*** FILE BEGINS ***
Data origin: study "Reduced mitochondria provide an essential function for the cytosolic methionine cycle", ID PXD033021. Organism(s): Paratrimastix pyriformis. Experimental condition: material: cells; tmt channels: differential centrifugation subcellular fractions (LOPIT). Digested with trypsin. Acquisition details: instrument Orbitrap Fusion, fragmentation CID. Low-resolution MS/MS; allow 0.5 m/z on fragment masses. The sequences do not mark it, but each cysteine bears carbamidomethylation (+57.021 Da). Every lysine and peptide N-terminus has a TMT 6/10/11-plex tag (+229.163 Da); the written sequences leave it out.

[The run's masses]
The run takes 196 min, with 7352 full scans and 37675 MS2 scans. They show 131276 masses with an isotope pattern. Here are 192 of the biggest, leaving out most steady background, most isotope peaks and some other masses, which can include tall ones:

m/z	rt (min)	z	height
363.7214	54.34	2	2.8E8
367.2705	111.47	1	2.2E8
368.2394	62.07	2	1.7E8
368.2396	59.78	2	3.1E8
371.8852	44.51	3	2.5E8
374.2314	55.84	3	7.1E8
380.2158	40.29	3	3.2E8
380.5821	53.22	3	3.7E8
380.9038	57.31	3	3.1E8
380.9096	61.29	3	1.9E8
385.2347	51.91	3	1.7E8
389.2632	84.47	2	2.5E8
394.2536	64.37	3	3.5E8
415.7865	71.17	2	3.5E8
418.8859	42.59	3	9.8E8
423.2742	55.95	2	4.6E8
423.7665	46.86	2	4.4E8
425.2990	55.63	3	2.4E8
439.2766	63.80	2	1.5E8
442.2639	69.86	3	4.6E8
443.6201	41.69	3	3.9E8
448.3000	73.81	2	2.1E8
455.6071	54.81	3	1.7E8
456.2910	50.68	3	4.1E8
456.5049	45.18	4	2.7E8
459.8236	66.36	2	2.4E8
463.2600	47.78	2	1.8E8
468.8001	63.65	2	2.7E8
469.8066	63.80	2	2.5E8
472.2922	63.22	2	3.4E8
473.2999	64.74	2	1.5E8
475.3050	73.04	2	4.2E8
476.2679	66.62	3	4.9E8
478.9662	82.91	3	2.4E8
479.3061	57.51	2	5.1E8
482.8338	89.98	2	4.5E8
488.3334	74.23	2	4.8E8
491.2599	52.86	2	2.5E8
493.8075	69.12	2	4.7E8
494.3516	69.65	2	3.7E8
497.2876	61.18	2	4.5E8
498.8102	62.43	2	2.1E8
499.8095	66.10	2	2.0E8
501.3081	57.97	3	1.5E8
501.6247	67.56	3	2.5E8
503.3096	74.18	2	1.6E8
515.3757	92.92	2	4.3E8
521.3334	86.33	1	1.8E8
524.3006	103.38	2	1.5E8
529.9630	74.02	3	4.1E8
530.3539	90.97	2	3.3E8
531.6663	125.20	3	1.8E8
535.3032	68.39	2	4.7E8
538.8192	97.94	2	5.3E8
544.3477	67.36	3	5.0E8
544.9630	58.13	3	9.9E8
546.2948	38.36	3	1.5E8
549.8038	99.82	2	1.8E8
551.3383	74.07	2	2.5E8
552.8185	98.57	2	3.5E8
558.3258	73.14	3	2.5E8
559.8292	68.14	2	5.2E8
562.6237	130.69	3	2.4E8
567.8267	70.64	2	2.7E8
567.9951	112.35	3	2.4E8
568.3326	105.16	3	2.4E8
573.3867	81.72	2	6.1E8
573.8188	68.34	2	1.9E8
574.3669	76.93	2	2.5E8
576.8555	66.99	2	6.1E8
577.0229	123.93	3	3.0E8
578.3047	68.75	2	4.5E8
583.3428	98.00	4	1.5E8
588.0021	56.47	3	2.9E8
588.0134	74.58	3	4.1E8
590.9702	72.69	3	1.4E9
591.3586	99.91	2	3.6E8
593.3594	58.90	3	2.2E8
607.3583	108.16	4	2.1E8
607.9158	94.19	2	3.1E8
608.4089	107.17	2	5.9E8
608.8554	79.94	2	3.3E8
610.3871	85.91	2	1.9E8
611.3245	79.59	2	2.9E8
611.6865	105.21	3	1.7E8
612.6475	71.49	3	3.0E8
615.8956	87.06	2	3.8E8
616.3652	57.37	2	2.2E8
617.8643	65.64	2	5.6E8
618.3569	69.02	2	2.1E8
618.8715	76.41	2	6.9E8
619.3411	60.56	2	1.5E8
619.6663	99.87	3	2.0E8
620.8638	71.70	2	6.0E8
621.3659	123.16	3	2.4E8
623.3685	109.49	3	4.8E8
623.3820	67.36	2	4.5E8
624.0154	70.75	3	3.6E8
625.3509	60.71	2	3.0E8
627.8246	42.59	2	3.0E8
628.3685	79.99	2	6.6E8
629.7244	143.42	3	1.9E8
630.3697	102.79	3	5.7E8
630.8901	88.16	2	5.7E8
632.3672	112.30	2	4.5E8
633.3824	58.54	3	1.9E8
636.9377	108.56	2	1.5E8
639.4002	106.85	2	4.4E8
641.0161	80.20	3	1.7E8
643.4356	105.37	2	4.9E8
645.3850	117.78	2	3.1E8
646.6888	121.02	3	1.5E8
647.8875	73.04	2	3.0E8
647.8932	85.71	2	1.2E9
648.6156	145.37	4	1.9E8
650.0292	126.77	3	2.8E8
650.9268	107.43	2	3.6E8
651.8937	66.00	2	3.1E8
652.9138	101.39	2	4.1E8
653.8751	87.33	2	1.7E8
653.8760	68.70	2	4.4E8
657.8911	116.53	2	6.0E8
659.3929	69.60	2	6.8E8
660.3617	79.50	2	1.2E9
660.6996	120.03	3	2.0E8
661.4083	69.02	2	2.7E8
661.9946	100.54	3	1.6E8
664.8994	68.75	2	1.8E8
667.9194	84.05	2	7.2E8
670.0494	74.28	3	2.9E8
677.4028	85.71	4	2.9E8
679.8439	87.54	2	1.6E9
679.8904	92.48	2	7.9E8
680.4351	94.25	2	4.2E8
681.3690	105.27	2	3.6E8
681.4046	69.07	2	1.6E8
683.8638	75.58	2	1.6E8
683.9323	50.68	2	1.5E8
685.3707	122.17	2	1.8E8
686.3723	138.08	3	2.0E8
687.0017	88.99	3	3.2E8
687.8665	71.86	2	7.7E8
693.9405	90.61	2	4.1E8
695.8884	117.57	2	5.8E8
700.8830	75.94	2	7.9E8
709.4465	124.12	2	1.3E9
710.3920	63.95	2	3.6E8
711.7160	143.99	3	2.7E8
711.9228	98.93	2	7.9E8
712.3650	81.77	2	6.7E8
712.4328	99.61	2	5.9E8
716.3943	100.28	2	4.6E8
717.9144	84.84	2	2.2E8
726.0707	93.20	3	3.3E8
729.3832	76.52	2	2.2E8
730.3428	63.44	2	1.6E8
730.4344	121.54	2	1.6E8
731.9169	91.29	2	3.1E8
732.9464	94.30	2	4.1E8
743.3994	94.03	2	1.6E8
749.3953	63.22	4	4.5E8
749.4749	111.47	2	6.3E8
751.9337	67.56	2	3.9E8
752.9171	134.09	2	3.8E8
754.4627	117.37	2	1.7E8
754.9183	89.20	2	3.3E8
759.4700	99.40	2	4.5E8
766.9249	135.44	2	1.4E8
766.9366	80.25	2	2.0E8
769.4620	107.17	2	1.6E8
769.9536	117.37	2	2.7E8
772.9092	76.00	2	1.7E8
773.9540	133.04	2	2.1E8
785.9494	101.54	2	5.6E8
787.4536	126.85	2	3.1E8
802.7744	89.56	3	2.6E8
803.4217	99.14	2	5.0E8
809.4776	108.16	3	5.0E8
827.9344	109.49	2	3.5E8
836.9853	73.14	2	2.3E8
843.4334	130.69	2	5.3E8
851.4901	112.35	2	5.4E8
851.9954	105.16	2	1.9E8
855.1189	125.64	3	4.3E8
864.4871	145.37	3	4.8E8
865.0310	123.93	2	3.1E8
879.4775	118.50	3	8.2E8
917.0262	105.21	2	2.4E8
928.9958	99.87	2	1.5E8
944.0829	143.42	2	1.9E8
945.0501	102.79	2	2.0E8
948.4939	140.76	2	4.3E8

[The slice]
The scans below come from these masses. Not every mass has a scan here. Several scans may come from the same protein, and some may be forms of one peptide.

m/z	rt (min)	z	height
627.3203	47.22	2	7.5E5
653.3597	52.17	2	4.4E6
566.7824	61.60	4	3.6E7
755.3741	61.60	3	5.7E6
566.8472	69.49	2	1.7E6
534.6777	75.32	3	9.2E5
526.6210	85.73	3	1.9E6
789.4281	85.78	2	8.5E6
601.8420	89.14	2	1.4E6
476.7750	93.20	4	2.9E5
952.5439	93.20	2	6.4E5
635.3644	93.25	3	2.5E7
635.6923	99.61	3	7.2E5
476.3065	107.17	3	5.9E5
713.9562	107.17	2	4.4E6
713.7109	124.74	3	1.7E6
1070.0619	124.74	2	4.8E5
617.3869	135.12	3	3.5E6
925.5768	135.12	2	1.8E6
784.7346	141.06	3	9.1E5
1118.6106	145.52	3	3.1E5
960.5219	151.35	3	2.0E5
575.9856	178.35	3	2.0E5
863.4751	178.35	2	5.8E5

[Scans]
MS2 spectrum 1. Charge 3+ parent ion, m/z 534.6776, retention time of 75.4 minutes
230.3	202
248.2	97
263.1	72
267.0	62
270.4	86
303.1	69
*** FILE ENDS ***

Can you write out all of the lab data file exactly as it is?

Data origin: study "Reduced mitochondria provide an essential function for the cytosolic methionine cycle", ID PXD033021. Organism(s): Paratrimastix pyriformis. Experimental condition: material: cells; tmt channels: differential centrifugation subcellular fractions (LOPIT). Digested with trypsin. Acquisition details: instrument Orbitrap Fusion, fragmentation CID. Low-resolution MS/MS; allow 0.5 m/z on fragment masses. The sequences do not mark it, but each cysteine bears carbamidomethylation (+57.021 Da). Every lysine and peptide N-terminus has a TMT 6/10/11-plex tag (+229.163 Da); the written sequences leave it out.

[The run's masses]
The run takes 196 min, with 7352 full scans and 37675 MS2 scans. They show 131276 masses with an isotope pattern. Here are 192 of the biggest, leaving out most steady background, most isotope peaks and some other masses, which can include tall ones:

m/z	rt (min)	z	height
363.7214	54.34	2	2.8E8
367.2705	111.47	1	2.2E8
368.2394	62.07	2	1.7E8
368.2396	59.78	2	3.1E8
371.8852	44.51	3	2.5E8
374.2314	55.84	3	7.1E8
380.2158	40.29	3	3.2E8
380.5821	53.22	3	3.7E8
380.9038	57.31	3	3.1E8
380.9096	61.29	3	1.9E8
385.2347	51.91	3	1.7E8
389.2632	84.47	2	2.5E8
394.2536	64.37	3	3.5E8
415.7865	71.17	2	3.5E8
418.8859	42.59	3	9.8E8
423.2742	55.95	2	4.6E8
423.7665	46.86	2	4.4E8
425.2990	55.63	3	2.4E8
439.2766	63.80	2	1.5E8
442.2639	69.86	3	4.6E8
443.6201	41.69	3	3.9E8
448.3000	73.81	2	2.1E8
455.6071	54.81	3	1.7E8
456.2910	50.68	3	4.1E8
456.5049	45.18	4	2.7E8
459.8236	66.36	2	2.4E8
463.2600	47.78	2	1.8E8
468.8001	63.65	2	2.7E8
469.8066	63.80	2	2.5E8
472.2922	63.22	2	3.4E8
473.2999	64.74	2	1.5E8
475.3050	73.04	2	4.2E8
476.2679	66.62	3	4.9E8
478.9662	82.91	3	2.4E8
479.3061	57.51	2	5.1E8
482.8338	89.98	2	4.5E8
488.3334	74.23	2	4.8E8
491.2599	52.86	2	2.5E8
493.8075	69.12	2	4.7E8
494.3516	69.65	2	3.7E8
497.2876	61.18	2	4.5E8
498.8102	62.43	2	2.1E8
499.8095	66.10	2	2.0E8
501.3081	57.97	3	1.5E8
501.6247	67.56	3	2.5E8
503.3096	74.18	2	1.6E8
515.3757	92.92	2	4.3E8
521.3334	86.33	1	1.8E8
524.3006	103.38	2	1.5E8
529.9630	74.02	3	4.1E8
530.3539	90.97	2	3.3E8
531.6663	125.20	3	1.8E8
535.3032	68.39	2	4.7E8
538.8192	97.94	2	5.3E8
544.3477	67.36	3	5.0E8
544.9630	58.13	3	9.9E8
546.2948	38.36	3	1.5E8
549.8038	99.82	2	1.8E8
551.3383	74.07	2	2.5E8
552.8185	98.57	2	3.5E8
558.3258	73.14	3	2.5E8
559.8292	68.14	2	5.2E8
562.6237	130.69	3	2.4E8
567.8267	70.64	2	2.7E8
567.9951	112.35	3	2.4E8
568.3326	105.16	3	2.4E8
573.3867	81.72	2	6.1E8
573.8188	68.34	2	1.9E8
574.3669	76.93	2	2.5E8
576.8555	66.99	2	6.1E8
577.0229	123.93	3	3.0E8
578.3047	68.75	2	4.5E8
583.3428	98.00	4	1.5E8
588.0021	56.47	3	2.9E8
588.0134	74.58	3	4.1E8
590.9702	72.69	3	1.4E9
591.3586	99.91	2	3.6E8
593.3594	58.90	3	2.2E8
607.3583	108.16	4	2.1E8
607.9158	94.19	2	3.1E8
608.4089	107.17	2	5.9E8
608.8554	79.94	2	3.3E8
610.3871	85.91	2	1.9E8
611.3245	79.59	2	2.9E8
611.6865	105.21	3	1.7E8
612.6475	71.49	3	3.0E8
615.8956	87.06	2	3.8E8
616.3652	57.37	2	2.2E8
617.8643	65.64	2	5.6E8
618.3569	69.02	2	2.1E8
618.8715	76.41	2	6.9E8
619.3411	60.56	2	1.5E8
619.6663	99.87	3	2.0E8
620.8638	71.70	2	6.0E8
621.3659	123.16	3	2.4E8
623.3685	109.49	3	4.8E8
623.3820	67.36	2	4.5E8
624.0154	70.75	3	3.6E8
625.3509	60.71	2	3.0E8
627.8246	42.59	2	3.0E8
628.3685	79.99	2	6.6E8
629.7244	143.42	3	1.9E8
630.3697	102.79	3	5.7E8
630.8901	88.16	2	5.7E8
632.3672	112.30	2	4.5E8
633.3824	58.54	3	1.9E8
636.9377	108.56	2	1.5E8
639.4002	106.85	2	4.4E8
641.0161	80.20	3	1.7E8
643.4356	105.37	2	4.9E8
645.3850	117.78	2	3.1E8
646.6888	121.02	3	1.5E8
647.8875	73.04	2	3.0E8
647.8932	85.71	2	1.2E9
648.6156	145.37	4	1.9E8
650.0292	126.77	3	2.8E8
650.9268	107.43	2	3.6E8
651.8937	66.00	2	3.1E8
652.9138	101.39	2	4.1E8
653.8751	87.33	2	1.7E8
653.8760	68.70	2	4.4E8
657.8911	116.53	2	6.0E8
659.3929	69.60	2	6.8E8
660.3617	79.50	2	1.2E9
660.6996	120.03	3	2.0E8
661.4083	69.02	2	2.7E8
661.9946	100.54	3	1.6E8
664.8994	68.75	2	1.8E8
667.9194	84.05	2	7.2E8
670.0494	74.28	3	2.9E8
677.4028	85.71	4	2.9E8
679.8439	87.54	2	1.6E9
679.8904	92.48	2	7.9E8
680.4351	94.25	2	4.2E8
681.3690	105.27	2	3.6E8
681.4046	69.07	2	1.6E8
683.8638	75.58	2	1.6E8
683.9323	50.68	2	1.5E8
685.3707	122.17	2	1.8E8
686.3723	138.08	3	2.0E8
687.0017	88.99	3	3.2E8
687.8665	71.86	2	7.7E8
693.9405	90.61	2	4.1E8
695.8884	117.57	2	5.8E8
700.8830	75.94	2	7.9E8
709.4465	124.12	2	1.3E9
710.3920	63.95	2	3.6E8
711.7160	143.99	3	2.7E8
711.9228	98.93	2	7.9E8
712.3650	81.77	2	6.7E8
712.4328	99.61	2	5.9E8
716.3943	100.28	2	4.6E8
717.9144	84.84	2	2.2E8
726.0707	93.20	3	3.3E8
729.3832	76.52	2	2.2E8
730.3428	63.44	2	1.6E8
730.4344	121.54	2	1.6E8
731.9169	91.29	2	3.1E8
732.9464	94.30	2	4.1E8
743.3994	94.03	2	1.6E8
749.3953	63.22	4	4.5E8
749.4749	111.47	2	6.3E8
751.9337	67.56	2	3.9E8
752.9171	134.09	2	3.8E8
754.4627	117.37	2	1.7E8
754.9183	89.20	2	3.3E8
759.4700	99.40	2	4.5E8
766.9249	135.44	2	1.4E8
766.9366	80.25	2	2.0E8
769.4620	107.17	2	1.6E8
769.9536	117.37	2	2.7E8
772.9092	76.00	2	1.7E8
773.9540	133.04	2	2.1E8
785.9494	101.54	2	5.6E8
787.4536	126.85	2	3.1E8
802.7744	89.56	3	2.6E8
803.4217	99.14	2	5.0E8
809.4776	108.16	3	5.0E8
827.9344	109.49	2	3.5E8
836.9853	73.14	2	2.3E8
843.4334	130.69	2	5.3E8
851.4901	112.35	2	5.4E8
851.9954	105.16	2	1.9E8
855.1189	125.64	3	4.3E8
864.4871	145.37	3	4.8E8
865.0310	123.93	2	3.1E8
879.4775	118.50	3	8.2E8
917.0262	105.21	2	2.4E8
928.9958	99.87	2	1.5E8
944.0829	143.42	2	1.9E8
945.0501	102.79	2	2.0E8
948.4939	140.76	2	4.3E8

[The slice]
The scans below come from these masses. Not every mass has a scan here. Several scans may come from the same protein, and some may be forms of one peptide.

m/z	rt (min)	z	height
627.3203	47.22	2	7.5E5
653.3597	52.17	2	4.4E6
566.7824	61.60	4	3.6E7
755.3741	61.60	3	5.7E6
566.8472	69.49	2	1.7E6
534.6777	75.32	3	9.2E5
526.6210	85.73	3	1.9E6
789.4281	85.78	2	8.5E6
601.8420	89.14	2	1.4E6
476.7750	93.20	4	2.9E5
952.5439	93.20	2	6.4E5
635.3644	93.25	3	2.5E7
635.6923	99.61	3	7.2E5
476.3065	107.17	3	5.9E5
713.9562	107.17	2	4.4E6
713.7109	124.74	3	1.7E6
1070.0619	124.74	2	4.8E5
617.3869	135.12	3	3.5E6
925.5768	135.12	2	1.8E6
784.7346	141.06	3	9.1E5
1118.6106	145.52	3	3.1E5
960.5219	151.35	3	2.0E5
575.9856	178.35	3	2.0E5
863.4751	178.35	2	5.8E5

[Scans]
MS2 spectrum 1. Charge 3+ parent ion, m/z 534.6776, retention time of 75.4 minutes
230.3	202
248.2	97
263.1	72
267.0	62
270.4	86
303.1	69